Mixed-use development

Program basics

  • Land development approach merging distinct uses (commercial, residential, leisure) for greater density and diversity in a given geographical area
  • May feature added public transit and bicycle and pedestrian infrastructure
  • Aims to boost physical activity for improved health and active transportation to decrease vehicle miles traveled

Strength of evidence

Evidence level: Proven (highest tier)

?

Proven (highest tier)

Ranked as having the highest level of evidence by County Health Rankings and Roadmaps


Target population

Community-wide

Program cost

Not available

Implementation locations

  • Nationwide

Dates active

Not available

Outcomes and impact

  • Potential for increased tax revenue per acre, more diverse and resilient tax base overall
  • Improved health outcomes, largely stemming from higher levels of physical activity
  • Reduced vehicle miles traveled, greenhouse gas emissions, transportation expenses, and travel time
  • Greater independent mobility for non-drivers and elderly people to "age in place"
  • Improved traffic safety
  • Higher levels of integration and reduced geographic isolation of neighborhoods

Keys to successful implementation

  • Partner closely with local economic development agencies, housing authorities, businesses, community-based organizations, and other stakeholders to identify potential projects and sources of funding.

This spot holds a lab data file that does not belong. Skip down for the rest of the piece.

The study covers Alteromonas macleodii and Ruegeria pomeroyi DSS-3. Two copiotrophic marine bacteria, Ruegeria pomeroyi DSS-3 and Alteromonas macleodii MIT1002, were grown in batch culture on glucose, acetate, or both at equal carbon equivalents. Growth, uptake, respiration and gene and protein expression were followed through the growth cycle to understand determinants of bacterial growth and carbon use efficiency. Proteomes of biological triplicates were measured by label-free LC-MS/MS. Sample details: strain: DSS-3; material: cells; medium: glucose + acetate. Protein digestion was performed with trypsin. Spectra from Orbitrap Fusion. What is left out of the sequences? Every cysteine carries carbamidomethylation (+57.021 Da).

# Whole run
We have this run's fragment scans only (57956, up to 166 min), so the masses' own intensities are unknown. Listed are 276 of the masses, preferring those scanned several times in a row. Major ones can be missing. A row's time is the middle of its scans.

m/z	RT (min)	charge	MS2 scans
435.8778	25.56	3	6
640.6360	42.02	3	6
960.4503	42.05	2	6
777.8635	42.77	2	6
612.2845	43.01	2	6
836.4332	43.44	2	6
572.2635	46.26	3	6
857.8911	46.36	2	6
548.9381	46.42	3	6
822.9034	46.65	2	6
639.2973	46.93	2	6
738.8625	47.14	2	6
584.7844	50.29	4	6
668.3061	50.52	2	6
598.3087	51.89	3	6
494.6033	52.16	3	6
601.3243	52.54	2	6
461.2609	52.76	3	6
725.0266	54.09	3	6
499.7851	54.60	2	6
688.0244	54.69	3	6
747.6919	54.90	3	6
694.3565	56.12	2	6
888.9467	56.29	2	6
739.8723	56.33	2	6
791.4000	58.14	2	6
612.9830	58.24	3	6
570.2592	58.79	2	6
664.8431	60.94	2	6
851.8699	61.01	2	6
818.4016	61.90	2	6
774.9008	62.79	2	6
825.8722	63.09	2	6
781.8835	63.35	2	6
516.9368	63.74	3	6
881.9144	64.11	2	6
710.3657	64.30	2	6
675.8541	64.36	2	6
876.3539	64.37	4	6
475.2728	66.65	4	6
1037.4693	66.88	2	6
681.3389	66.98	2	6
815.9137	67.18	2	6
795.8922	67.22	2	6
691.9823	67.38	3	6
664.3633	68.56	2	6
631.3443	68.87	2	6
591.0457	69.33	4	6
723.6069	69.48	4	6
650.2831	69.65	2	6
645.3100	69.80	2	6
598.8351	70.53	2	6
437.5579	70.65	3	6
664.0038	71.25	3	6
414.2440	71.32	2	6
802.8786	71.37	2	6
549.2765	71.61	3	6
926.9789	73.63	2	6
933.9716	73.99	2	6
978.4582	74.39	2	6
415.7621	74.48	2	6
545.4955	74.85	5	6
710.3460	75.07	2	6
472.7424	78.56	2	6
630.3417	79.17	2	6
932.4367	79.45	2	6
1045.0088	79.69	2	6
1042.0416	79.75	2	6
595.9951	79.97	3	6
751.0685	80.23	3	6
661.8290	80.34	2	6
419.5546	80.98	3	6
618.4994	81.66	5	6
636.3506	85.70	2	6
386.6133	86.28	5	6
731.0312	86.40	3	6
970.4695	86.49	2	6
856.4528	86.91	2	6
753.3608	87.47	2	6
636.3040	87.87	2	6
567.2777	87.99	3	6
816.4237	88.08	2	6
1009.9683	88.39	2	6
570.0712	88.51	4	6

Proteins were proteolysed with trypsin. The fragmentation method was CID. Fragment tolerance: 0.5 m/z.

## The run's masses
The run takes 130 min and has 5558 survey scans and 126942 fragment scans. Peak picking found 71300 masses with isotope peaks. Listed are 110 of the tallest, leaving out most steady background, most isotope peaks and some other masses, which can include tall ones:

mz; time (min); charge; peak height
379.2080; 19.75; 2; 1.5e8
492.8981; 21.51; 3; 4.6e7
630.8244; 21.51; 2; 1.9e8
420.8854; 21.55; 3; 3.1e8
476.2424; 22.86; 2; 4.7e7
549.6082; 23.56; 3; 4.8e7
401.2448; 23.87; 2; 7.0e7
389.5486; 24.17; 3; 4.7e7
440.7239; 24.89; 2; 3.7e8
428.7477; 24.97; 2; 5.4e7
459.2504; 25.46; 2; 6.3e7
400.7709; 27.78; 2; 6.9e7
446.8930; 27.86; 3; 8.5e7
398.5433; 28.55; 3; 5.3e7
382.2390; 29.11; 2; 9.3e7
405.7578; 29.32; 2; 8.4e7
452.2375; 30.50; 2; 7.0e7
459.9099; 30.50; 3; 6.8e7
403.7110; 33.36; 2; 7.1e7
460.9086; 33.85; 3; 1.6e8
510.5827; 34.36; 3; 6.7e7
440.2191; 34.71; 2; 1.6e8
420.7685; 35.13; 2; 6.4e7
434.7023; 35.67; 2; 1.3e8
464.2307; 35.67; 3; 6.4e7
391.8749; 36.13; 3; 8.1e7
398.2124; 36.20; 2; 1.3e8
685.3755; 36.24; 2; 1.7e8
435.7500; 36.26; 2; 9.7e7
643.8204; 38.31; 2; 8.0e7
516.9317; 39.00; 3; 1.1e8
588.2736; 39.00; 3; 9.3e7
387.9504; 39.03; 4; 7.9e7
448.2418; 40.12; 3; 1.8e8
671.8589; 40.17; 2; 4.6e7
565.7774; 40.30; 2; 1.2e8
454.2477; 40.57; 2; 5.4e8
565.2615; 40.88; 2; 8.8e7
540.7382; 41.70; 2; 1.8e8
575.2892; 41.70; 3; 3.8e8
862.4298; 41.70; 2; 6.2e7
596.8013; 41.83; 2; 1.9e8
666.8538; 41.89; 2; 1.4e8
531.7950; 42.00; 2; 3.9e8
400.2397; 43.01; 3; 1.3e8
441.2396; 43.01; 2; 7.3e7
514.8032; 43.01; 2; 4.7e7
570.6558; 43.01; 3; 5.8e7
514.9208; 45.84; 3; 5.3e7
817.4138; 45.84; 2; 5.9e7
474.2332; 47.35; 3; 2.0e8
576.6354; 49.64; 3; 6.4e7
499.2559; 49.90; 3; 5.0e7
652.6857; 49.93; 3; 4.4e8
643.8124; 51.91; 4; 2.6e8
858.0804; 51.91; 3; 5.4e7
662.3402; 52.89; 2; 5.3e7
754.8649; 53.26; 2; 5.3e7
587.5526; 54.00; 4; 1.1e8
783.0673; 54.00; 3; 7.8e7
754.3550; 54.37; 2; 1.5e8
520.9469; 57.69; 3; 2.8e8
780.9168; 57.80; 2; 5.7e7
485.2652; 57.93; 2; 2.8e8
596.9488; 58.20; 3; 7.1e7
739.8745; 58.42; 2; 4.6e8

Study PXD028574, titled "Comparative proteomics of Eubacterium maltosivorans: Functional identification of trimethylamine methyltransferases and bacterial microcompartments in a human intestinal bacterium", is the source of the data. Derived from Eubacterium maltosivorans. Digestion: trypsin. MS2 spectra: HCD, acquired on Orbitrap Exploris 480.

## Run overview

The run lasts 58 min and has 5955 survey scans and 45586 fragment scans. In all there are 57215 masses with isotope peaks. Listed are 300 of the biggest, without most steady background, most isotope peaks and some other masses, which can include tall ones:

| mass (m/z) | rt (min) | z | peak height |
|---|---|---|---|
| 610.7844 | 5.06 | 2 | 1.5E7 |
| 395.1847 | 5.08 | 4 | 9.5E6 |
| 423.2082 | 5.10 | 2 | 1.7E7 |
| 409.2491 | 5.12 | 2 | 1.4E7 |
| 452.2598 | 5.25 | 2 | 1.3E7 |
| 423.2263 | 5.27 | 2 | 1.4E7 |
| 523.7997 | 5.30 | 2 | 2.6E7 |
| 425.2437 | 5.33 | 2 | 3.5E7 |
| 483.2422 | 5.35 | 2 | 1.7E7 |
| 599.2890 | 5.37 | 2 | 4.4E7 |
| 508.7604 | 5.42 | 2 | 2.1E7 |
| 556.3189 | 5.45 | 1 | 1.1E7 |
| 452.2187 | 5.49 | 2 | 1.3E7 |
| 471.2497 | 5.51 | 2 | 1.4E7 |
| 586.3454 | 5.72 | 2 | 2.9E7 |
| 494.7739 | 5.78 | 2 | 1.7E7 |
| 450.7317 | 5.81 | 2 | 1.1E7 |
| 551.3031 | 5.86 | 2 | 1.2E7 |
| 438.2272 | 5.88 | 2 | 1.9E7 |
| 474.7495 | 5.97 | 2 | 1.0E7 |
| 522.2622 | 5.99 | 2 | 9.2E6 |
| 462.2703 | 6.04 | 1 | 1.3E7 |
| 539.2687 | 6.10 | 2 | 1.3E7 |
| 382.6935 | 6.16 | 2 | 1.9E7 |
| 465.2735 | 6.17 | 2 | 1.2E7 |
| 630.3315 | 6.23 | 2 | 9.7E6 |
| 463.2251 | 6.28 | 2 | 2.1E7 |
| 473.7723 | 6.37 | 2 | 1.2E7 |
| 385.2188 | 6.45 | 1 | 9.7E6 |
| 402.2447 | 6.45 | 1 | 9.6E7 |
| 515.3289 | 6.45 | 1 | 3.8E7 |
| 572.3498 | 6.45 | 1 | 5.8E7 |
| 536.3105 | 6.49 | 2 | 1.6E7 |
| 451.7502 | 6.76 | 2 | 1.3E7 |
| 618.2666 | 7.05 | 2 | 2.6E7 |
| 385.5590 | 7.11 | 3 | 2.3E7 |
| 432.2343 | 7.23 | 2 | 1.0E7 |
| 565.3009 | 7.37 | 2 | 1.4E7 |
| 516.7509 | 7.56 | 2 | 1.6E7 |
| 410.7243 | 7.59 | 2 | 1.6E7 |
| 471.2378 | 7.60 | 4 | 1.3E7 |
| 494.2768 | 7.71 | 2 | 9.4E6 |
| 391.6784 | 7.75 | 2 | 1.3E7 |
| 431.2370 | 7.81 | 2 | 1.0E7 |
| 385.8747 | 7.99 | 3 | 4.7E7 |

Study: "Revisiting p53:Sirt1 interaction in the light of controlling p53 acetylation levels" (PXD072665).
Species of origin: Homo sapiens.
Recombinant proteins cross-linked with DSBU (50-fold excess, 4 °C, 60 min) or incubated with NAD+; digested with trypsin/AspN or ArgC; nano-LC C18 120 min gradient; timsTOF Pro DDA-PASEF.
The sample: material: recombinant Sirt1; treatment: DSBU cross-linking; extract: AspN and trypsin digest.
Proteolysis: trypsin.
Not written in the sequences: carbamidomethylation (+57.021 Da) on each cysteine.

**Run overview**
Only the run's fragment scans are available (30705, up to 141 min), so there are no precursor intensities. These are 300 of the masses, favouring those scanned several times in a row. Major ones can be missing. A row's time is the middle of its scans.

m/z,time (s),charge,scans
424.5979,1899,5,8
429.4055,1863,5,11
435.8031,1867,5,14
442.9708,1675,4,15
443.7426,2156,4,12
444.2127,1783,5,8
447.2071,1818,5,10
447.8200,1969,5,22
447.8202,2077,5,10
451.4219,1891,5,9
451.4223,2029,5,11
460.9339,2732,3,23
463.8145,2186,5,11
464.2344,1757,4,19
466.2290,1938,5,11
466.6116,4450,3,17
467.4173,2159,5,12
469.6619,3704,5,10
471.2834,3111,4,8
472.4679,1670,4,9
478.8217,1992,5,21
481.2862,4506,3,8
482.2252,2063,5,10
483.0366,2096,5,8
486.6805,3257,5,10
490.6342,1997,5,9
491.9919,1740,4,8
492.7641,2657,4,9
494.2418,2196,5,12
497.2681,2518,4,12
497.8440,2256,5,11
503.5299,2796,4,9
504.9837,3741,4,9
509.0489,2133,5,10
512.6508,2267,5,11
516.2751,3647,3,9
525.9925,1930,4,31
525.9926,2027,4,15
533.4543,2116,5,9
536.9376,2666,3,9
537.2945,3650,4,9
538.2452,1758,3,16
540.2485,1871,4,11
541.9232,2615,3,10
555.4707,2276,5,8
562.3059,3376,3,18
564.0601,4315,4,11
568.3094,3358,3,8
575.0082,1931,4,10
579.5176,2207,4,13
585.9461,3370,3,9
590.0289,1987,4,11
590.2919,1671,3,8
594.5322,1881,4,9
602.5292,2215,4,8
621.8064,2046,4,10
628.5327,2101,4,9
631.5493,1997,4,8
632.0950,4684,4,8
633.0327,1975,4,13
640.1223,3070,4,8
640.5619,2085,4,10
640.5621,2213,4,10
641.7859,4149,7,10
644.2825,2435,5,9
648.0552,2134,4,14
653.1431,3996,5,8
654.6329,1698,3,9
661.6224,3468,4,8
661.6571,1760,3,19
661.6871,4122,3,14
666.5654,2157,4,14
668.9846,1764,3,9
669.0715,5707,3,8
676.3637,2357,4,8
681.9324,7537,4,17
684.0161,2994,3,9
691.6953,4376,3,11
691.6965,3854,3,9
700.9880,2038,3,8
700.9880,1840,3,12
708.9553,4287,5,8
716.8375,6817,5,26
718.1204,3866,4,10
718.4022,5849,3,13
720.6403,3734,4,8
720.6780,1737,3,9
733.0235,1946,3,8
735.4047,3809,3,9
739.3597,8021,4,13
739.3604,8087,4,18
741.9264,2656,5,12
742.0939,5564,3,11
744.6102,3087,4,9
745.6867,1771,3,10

• Set clear, community-informed criteria and goals for any given development, including considerations for how a project will specifically benefit businesses, workers, and the community as a whole.
  • Identify and evaluate existing local assets that may provide a competitive advantage in attracting new investments and supporting businesses, such as residents with unique skills; local architecture and infrastructure; academic, technical and medical institutions; and more.
  • Prioritize development projects that strike a balance: the opportunity must be large enough to make a significant community impact, but small enough to make tangible, concrete improvements.
  • Launch a community engagement initiative to help define the targeted development area, including soliciting feedback from existing residents and other affected stakeholders, as well as potential employers, employees, industry leaders, and more.
  • Leverage both qualitative and quantitative data to inform a development strategy, including walkability audits, cultural inventories, public transit routes, and community needs/values surveys.
  • Incorporate existing infrastructure and/or future infrastructure investment into mixed use development planning.
  • Ensure proposed projects leverage urban and community design best practices that support desired health outcomes, such as creating a development compact enough to allow for substantial walkability.

Similar programs

Resources